I find treating depression intriguing!

Depression is one of those “There is more there than meets the eye” things.  A person could be “depressed” because: They have Major Affective Disorder, a medical condition that produces recurrent bouts of depression. They could be “depressed” in reaction to a major loss in their life, i.e., your father died, your girlfriend broke up with you, etc.  You could be “depressed” because something you thought that would happen, i.e., winning the lottery, didn’t occur. Finally, people complain to being “depressed” because their boss is a jerk, they have psoriasis or they have gained weight….or because they never exercise, overeat, drink or smoke pot too much, never give to others or pray, never get enough sleep and have nothing in their lives that brings them fun or excitement.

So when someone reports being depressed, I ask a lot of questions!

I have worked with people who are “clinically depressed”; the aforementioned Major Affective Disorder.  I am one of those people.  I believe I inherited it from my father and grandfather. There is treatment for this:  Become aware of and monitor your symptomology, take your medications, get regular exercise, eat well, get sufficient sleep, put fun in your life, engage in spiritual activities, i.e., pray, giving to others, and maintain a healthy sex life (as your life situation allows).

These things, I do.  Of my symptomology, I always monitor the frequency and intensity of my anger and negative self-talk. I take my Prozac, every day. I exercise 3-5 times a week, get 8 hours of sleep a night, consult with a nutritionist regarding my diet, pray on a daily basis,  give to others often, work in my yard and ride my motorcycle.

People can live with depression…just as they live with diabetes or cancer!

Often, what is called depression is really loss or grief. If your father dies or your girlfriend breaks up with you, you SHOULD feel down.  Further, if you expect something to occur that doesn’t, that too can lead to feeling down. If you expect to find a job after graduating college, and after a year’s search, you are still unemployed, you will feel down.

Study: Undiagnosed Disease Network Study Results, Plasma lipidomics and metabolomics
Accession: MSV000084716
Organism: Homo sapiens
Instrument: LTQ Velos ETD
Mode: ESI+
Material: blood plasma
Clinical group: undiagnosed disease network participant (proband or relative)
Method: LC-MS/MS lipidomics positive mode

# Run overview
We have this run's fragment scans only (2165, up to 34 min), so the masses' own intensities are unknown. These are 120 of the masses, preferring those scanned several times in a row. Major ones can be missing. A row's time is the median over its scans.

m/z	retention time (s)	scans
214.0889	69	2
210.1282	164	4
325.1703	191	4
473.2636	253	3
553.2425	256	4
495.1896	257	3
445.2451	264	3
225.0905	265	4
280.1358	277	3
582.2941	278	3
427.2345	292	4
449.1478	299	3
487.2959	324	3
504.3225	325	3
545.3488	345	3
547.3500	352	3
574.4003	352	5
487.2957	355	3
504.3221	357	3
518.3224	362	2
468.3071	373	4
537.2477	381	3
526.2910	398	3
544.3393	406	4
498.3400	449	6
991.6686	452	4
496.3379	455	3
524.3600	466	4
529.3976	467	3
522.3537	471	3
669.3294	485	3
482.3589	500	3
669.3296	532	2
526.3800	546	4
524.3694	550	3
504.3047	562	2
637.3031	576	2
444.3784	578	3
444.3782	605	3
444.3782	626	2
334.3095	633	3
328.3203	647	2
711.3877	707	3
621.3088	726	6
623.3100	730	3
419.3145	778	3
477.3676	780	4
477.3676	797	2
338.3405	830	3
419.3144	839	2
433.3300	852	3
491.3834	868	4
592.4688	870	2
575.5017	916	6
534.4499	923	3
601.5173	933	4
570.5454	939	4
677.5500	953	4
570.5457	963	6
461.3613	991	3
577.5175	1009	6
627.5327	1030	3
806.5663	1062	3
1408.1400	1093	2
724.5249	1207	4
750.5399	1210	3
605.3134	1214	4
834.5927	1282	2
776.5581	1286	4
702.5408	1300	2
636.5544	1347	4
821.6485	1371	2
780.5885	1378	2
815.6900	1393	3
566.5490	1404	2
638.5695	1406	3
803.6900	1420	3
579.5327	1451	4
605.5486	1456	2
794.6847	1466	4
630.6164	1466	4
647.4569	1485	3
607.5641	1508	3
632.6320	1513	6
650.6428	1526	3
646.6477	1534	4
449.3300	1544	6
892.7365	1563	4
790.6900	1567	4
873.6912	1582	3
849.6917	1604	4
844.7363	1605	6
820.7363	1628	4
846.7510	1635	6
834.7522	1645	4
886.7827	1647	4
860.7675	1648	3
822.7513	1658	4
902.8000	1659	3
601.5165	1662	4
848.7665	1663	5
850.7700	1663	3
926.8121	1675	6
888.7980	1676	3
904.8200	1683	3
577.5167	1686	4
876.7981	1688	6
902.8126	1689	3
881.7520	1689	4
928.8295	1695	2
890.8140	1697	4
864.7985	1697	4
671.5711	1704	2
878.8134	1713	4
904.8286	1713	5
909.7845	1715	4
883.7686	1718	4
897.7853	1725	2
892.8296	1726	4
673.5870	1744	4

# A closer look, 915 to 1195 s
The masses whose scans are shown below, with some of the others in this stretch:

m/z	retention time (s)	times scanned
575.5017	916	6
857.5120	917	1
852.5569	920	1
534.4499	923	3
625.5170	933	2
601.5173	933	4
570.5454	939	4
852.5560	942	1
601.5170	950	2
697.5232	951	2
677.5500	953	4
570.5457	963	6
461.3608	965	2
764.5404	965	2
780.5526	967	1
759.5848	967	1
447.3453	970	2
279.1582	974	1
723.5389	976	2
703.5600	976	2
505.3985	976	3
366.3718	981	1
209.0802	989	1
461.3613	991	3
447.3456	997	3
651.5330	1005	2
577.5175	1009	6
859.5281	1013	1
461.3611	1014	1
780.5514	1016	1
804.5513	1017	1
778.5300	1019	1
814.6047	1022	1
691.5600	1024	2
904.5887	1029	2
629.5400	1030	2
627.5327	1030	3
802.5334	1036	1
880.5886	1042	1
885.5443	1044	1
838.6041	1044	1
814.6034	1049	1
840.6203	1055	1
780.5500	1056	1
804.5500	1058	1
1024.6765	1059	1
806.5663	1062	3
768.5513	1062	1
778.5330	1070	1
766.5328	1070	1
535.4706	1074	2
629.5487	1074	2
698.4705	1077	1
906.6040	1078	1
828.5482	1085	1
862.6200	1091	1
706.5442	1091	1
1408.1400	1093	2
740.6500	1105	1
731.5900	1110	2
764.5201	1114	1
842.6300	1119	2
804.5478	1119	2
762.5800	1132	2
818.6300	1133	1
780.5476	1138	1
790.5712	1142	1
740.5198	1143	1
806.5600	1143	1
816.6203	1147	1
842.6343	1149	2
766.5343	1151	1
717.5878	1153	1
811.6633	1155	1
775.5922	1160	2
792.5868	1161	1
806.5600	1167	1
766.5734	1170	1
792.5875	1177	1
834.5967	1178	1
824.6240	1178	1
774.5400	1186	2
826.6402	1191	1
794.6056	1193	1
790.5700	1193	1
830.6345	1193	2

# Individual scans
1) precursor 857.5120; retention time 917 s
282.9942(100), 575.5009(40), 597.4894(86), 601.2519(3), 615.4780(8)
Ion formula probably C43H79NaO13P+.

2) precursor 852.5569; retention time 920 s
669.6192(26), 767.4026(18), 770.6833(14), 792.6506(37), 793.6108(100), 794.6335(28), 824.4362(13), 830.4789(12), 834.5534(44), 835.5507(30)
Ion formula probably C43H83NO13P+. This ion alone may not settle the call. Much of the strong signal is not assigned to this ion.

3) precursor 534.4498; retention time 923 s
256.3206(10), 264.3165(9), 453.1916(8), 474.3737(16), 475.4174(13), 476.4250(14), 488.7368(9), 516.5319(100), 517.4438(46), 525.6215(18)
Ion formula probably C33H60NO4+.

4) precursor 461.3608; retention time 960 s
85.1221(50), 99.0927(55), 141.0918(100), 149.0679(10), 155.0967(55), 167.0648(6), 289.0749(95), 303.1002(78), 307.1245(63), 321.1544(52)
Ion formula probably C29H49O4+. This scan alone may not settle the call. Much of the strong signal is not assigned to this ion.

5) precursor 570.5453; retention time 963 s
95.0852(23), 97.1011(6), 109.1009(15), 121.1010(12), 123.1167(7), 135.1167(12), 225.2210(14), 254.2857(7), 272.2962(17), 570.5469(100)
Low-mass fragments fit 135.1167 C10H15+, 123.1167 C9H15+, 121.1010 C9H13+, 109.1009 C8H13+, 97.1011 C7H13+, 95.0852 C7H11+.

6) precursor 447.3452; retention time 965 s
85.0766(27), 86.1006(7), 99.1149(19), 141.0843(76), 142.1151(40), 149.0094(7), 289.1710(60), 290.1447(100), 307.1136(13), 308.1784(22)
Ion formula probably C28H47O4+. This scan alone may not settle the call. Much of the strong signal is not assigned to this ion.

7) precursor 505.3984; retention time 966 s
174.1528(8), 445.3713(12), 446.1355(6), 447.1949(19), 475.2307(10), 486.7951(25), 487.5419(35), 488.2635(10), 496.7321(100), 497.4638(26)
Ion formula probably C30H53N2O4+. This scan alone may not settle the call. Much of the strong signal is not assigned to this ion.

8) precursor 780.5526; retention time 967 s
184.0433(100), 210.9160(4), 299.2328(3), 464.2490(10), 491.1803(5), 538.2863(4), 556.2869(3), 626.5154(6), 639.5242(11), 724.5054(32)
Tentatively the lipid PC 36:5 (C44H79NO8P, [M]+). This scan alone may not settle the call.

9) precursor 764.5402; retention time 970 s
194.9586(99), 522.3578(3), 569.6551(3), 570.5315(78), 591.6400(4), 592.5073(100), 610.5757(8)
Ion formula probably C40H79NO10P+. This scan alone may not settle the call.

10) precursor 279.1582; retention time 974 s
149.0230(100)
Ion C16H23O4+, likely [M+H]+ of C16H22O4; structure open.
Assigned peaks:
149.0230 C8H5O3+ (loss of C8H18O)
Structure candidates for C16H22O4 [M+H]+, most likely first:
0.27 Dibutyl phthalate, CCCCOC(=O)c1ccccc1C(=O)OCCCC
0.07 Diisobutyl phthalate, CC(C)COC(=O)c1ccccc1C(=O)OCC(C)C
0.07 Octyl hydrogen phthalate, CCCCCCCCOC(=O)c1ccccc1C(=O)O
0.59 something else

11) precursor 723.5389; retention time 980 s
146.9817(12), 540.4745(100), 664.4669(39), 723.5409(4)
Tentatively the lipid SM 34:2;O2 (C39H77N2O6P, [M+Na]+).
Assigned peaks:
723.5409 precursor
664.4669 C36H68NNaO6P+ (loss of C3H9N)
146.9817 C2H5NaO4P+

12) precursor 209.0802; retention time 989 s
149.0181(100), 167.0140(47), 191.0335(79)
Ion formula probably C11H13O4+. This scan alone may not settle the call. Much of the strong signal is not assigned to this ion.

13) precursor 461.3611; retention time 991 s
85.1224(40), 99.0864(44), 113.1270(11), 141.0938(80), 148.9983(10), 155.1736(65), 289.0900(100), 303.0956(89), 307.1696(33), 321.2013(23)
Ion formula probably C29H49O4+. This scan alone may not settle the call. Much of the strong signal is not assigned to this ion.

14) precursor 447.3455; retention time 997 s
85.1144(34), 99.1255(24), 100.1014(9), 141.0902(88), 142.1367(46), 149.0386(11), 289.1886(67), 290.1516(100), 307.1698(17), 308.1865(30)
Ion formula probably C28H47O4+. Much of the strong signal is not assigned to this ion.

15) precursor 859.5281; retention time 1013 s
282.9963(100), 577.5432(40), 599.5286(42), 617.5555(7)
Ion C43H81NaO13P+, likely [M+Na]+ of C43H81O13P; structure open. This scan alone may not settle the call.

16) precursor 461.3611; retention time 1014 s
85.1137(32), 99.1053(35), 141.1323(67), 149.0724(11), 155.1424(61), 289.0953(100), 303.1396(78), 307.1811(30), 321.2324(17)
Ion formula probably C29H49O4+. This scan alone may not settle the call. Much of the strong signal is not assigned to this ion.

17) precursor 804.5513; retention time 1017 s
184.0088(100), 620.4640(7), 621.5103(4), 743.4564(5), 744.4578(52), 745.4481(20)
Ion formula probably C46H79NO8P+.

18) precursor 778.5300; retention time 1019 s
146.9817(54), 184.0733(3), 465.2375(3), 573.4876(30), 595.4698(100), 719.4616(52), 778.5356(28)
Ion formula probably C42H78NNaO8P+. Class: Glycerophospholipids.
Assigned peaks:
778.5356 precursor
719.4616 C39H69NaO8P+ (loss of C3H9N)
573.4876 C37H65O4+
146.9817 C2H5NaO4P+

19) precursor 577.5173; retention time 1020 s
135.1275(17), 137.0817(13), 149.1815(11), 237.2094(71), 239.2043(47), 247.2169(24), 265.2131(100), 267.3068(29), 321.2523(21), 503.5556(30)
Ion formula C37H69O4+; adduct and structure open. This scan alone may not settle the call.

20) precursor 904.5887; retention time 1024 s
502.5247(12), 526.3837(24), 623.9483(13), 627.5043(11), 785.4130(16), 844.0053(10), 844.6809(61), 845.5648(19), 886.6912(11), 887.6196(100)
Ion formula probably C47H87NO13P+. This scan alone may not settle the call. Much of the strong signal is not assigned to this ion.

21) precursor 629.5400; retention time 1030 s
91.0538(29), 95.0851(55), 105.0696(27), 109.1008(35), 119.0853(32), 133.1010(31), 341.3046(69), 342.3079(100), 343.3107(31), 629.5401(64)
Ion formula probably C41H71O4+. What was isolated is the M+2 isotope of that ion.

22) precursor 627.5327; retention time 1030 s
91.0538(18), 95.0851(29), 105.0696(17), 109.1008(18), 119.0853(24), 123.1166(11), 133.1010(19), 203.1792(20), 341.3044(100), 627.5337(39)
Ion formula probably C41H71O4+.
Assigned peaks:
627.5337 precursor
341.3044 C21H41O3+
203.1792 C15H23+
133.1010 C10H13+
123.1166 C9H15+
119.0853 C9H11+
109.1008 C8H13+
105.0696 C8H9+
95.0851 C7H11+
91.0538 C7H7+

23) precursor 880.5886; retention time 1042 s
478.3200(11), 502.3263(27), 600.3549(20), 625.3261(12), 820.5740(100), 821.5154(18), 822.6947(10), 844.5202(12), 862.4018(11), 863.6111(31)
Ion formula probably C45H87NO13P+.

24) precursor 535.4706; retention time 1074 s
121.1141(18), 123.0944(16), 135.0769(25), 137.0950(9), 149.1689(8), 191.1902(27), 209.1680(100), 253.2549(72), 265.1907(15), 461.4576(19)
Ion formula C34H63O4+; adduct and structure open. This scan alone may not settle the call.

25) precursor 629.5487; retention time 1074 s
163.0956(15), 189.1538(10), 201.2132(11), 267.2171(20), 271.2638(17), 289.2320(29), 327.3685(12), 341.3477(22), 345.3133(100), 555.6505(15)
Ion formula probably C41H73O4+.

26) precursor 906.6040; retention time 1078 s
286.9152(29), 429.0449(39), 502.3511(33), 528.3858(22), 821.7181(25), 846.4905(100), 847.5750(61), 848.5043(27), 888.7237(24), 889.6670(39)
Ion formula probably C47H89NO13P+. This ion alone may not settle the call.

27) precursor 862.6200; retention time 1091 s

Feeling down however, is not the same of being depressed. Feeling “down” usually lasts a shorter amount of time and is less intense. Can feeling down lead to depression? It can, the more intense the loss is, the longer the loss lasts and the more areas of the person’s life are affected.

Often, I will work with people who are struggling with just one area of their lives, i.e., their marriage, their job, etc. Whether we are talking a spouse struggling with their mate or an employee who has a jerk for a boss, in such situations, the person can feel trapped and consequently depressed.  In such situations, I will begin working with the person on their self-talk in critical situations; assess their skill level in for example, the area of assertiveness, etc.  Sometimes, changes in these areas can rectify the situation.  Sometimes, more significant decisions have to be made, i.e., a change in jobs, a structured separation or divorce.

More recently, I have begun seeing people who complain of depression but in fact appear to be struggling with a relatively mild case of narcissism and social insecurity; a sense of entitlement and self-centeredness that I believe comes from our internet-centered lives, the belief that one must be in charge of all aspects of life and a lack of experience interacting with life because they do almost everything on-line. These expectations are unrealistic and the anxiety keeps them afraid of taking the risk of interacting with the real world. The solution….again, skill development, monitoring negative self-talk and encouragement.